If Bolivia's public records are correct, Carmelo Flores Laura is the oldest living person ever documented. They say he turned 123 a month ago. The native Aymara lives in a straw-roofed dirt-floor hut in an isolated hamlet near Lake Titicaca at 13,100 feet; he's illiterate, speaks no Spanish, and has no teeth. He walks without a cane and doesn't wear glasses. And though he speaks Aymara with a firm voice, one must talk into his ear to be heard. "I should be about 100 years old or more," he tells AP journalists who visited after a local TV report touted him as the world's oldest person. But his memory is dim.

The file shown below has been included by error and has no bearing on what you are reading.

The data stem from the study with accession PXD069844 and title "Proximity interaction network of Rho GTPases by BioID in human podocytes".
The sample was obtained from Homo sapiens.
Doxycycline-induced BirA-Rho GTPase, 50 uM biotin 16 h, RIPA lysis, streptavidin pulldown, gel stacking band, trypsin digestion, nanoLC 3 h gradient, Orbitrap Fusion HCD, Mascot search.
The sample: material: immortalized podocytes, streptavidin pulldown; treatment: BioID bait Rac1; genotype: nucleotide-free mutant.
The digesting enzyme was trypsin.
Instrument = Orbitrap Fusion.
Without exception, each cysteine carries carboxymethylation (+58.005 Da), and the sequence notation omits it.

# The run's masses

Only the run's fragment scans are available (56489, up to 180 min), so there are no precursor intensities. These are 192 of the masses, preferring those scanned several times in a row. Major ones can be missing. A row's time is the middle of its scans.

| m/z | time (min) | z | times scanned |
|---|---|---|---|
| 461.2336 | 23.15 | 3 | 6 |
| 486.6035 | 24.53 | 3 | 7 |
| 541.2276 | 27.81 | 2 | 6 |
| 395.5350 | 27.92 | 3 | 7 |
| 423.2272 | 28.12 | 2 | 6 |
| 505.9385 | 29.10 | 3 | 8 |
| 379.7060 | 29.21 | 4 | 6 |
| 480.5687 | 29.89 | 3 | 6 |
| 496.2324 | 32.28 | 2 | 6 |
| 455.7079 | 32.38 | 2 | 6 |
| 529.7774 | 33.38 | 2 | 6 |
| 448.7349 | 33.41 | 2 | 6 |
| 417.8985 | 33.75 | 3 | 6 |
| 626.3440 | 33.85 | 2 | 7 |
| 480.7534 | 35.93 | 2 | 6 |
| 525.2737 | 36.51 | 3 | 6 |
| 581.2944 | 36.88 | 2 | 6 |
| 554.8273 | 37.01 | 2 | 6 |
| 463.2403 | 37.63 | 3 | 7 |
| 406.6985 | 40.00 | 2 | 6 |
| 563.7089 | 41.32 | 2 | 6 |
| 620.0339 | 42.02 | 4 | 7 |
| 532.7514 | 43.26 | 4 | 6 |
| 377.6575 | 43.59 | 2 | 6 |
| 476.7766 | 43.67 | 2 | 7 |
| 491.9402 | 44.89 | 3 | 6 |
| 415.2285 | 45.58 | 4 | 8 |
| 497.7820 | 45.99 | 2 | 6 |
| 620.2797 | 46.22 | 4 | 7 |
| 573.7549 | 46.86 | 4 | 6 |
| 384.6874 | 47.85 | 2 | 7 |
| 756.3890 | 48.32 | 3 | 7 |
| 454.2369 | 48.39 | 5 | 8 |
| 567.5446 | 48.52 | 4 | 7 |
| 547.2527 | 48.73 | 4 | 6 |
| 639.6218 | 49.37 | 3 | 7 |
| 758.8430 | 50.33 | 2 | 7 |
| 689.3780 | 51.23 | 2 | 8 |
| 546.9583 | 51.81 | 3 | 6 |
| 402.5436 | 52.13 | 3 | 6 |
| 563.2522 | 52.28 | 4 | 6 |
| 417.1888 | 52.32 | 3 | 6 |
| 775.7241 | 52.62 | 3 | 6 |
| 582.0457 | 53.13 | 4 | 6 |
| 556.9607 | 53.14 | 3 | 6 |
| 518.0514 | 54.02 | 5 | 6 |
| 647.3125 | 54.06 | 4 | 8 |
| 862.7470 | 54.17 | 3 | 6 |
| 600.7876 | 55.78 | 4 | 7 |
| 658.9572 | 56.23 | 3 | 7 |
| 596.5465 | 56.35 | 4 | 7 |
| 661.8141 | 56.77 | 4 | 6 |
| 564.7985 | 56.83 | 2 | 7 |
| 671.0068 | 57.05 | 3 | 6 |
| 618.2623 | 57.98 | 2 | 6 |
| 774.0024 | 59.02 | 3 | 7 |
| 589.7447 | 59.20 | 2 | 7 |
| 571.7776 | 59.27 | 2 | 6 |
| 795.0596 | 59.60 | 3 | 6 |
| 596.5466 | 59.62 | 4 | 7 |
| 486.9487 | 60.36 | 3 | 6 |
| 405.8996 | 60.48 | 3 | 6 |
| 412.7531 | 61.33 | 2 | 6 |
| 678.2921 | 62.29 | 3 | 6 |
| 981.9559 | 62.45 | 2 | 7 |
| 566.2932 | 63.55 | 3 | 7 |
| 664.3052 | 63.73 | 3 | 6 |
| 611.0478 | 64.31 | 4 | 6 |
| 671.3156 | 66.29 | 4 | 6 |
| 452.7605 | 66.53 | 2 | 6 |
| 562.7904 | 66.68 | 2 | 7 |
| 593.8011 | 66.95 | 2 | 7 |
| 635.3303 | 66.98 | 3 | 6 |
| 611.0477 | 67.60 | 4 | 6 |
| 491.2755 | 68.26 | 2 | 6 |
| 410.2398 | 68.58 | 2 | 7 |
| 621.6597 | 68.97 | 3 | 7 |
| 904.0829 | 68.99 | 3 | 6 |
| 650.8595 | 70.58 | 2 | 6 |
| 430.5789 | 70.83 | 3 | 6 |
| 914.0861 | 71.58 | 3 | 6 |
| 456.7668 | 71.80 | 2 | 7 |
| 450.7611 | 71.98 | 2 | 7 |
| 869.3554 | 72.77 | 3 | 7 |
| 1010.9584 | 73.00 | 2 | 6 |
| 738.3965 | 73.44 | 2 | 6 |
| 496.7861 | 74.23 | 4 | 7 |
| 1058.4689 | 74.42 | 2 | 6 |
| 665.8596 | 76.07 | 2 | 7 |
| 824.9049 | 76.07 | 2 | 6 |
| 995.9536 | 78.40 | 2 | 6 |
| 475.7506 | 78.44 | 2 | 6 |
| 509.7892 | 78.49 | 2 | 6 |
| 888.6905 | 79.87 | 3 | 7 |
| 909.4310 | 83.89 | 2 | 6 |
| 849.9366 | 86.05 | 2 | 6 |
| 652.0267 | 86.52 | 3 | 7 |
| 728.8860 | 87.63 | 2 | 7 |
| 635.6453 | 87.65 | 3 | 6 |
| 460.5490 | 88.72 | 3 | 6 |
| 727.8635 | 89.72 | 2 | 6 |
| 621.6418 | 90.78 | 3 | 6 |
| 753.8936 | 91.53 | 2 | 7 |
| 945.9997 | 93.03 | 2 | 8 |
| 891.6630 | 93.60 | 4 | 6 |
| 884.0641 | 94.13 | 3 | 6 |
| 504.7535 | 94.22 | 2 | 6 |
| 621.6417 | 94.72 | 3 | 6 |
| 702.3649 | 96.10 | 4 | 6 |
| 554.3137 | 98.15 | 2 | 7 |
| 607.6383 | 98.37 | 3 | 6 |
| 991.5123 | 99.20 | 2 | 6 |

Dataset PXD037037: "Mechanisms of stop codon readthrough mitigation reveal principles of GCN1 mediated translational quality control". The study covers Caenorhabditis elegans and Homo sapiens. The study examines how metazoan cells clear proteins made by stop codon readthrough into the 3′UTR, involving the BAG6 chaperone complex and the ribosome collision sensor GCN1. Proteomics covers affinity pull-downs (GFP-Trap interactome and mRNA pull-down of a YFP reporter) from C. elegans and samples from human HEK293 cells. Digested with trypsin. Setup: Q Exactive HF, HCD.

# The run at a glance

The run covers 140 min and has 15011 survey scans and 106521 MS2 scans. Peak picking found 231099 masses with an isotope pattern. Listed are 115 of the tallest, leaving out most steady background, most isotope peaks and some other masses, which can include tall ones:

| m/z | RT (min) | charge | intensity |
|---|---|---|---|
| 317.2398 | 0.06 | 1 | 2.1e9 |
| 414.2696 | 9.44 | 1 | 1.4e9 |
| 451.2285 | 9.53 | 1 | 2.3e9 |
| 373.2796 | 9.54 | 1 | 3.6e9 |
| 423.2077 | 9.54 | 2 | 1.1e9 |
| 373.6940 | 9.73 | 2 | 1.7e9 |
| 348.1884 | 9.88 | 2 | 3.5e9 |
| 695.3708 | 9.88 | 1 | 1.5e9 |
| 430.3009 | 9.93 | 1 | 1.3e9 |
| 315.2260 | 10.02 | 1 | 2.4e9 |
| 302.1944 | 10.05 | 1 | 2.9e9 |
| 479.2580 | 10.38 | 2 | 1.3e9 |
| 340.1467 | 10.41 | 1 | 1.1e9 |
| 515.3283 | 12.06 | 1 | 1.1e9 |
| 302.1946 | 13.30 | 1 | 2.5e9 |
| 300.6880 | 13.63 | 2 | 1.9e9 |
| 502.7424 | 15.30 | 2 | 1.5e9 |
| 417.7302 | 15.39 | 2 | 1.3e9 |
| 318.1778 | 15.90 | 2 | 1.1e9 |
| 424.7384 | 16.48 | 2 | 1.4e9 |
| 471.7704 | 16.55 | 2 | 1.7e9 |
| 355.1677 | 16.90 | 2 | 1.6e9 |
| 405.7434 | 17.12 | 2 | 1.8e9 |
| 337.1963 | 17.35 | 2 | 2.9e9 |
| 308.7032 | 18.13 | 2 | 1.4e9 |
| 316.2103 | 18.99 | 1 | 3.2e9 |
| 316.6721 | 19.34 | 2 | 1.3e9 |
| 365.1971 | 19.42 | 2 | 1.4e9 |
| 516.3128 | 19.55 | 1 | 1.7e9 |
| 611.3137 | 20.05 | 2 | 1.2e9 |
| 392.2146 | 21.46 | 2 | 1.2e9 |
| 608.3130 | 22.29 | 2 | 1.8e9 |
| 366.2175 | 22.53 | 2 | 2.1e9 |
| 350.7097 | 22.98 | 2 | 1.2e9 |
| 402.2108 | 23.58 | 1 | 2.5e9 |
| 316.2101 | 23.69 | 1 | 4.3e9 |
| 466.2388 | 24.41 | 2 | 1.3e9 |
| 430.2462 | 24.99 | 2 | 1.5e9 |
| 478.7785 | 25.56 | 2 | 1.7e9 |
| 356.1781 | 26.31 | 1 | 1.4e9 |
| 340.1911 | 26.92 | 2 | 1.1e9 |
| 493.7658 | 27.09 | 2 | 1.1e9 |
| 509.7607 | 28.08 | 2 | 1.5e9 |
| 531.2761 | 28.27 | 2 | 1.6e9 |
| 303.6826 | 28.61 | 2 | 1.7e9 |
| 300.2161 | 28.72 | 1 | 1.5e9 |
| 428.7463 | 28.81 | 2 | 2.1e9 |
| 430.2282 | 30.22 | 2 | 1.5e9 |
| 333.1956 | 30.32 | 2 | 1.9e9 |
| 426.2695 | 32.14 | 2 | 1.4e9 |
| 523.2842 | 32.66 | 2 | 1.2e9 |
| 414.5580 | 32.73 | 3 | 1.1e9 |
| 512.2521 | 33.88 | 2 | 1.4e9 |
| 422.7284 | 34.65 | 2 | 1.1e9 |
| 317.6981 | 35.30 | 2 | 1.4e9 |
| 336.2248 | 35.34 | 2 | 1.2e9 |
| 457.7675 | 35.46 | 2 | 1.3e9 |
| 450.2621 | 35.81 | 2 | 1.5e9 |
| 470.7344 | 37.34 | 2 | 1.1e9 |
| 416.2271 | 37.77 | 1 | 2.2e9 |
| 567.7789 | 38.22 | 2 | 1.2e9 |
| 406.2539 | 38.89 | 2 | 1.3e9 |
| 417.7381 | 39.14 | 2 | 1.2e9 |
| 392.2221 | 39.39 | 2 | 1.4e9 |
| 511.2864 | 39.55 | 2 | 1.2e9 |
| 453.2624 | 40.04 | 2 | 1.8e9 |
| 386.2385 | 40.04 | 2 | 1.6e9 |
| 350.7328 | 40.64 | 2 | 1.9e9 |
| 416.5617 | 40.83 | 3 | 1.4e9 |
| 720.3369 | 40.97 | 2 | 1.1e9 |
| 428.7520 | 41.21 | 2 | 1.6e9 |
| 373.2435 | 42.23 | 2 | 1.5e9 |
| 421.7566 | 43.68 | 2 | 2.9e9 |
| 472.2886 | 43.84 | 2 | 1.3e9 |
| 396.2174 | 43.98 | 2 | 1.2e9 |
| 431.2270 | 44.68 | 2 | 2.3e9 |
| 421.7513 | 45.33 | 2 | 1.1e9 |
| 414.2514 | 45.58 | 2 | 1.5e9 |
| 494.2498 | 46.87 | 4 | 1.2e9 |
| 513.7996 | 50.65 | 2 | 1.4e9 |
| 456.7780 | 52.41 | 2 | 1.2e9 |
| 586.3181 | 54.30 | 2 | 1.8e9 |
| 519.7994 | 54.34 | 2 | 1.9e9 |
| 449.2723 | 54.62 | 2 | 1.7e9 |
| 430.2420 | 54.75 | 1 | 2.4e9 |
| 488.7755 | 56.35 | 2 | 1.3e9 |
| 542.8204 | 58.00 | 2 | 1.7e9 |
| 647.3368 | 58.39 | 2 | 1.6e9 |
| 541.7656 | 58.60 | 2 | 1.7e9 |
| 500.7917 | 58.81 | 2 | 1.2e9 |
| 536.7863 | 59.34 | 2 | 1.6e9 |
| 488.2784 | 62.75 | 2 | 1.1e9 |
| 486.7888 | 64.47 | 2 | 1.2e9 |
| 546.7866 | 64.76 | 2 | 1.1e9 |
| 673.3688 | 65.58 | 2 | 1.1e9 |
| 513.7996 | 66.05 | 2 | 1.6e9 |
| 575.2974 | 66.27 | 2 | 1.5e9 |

Guinness World Records says the oldest living person verified by original proof of birth is Misao Okawa, a 115-year-old Japanese woman. The oldest verified age was 122 years and 164 days: Jeanne Calment of France, who died in 1997. The director of Bolivia's civil registrar, Eugenio Condori, showed the AP the registry that lists Flores' birthdate as July 16, 1890. (A Guinness rep says it isn't aware of a claim being filed for the Bolivian.) To what does Flores owe his longevity? "I walk a lot, that's all. I go out with the animals," he says. "I don't eat noodles or rice, only barley." Click for more. (Read more Bolivia stories.)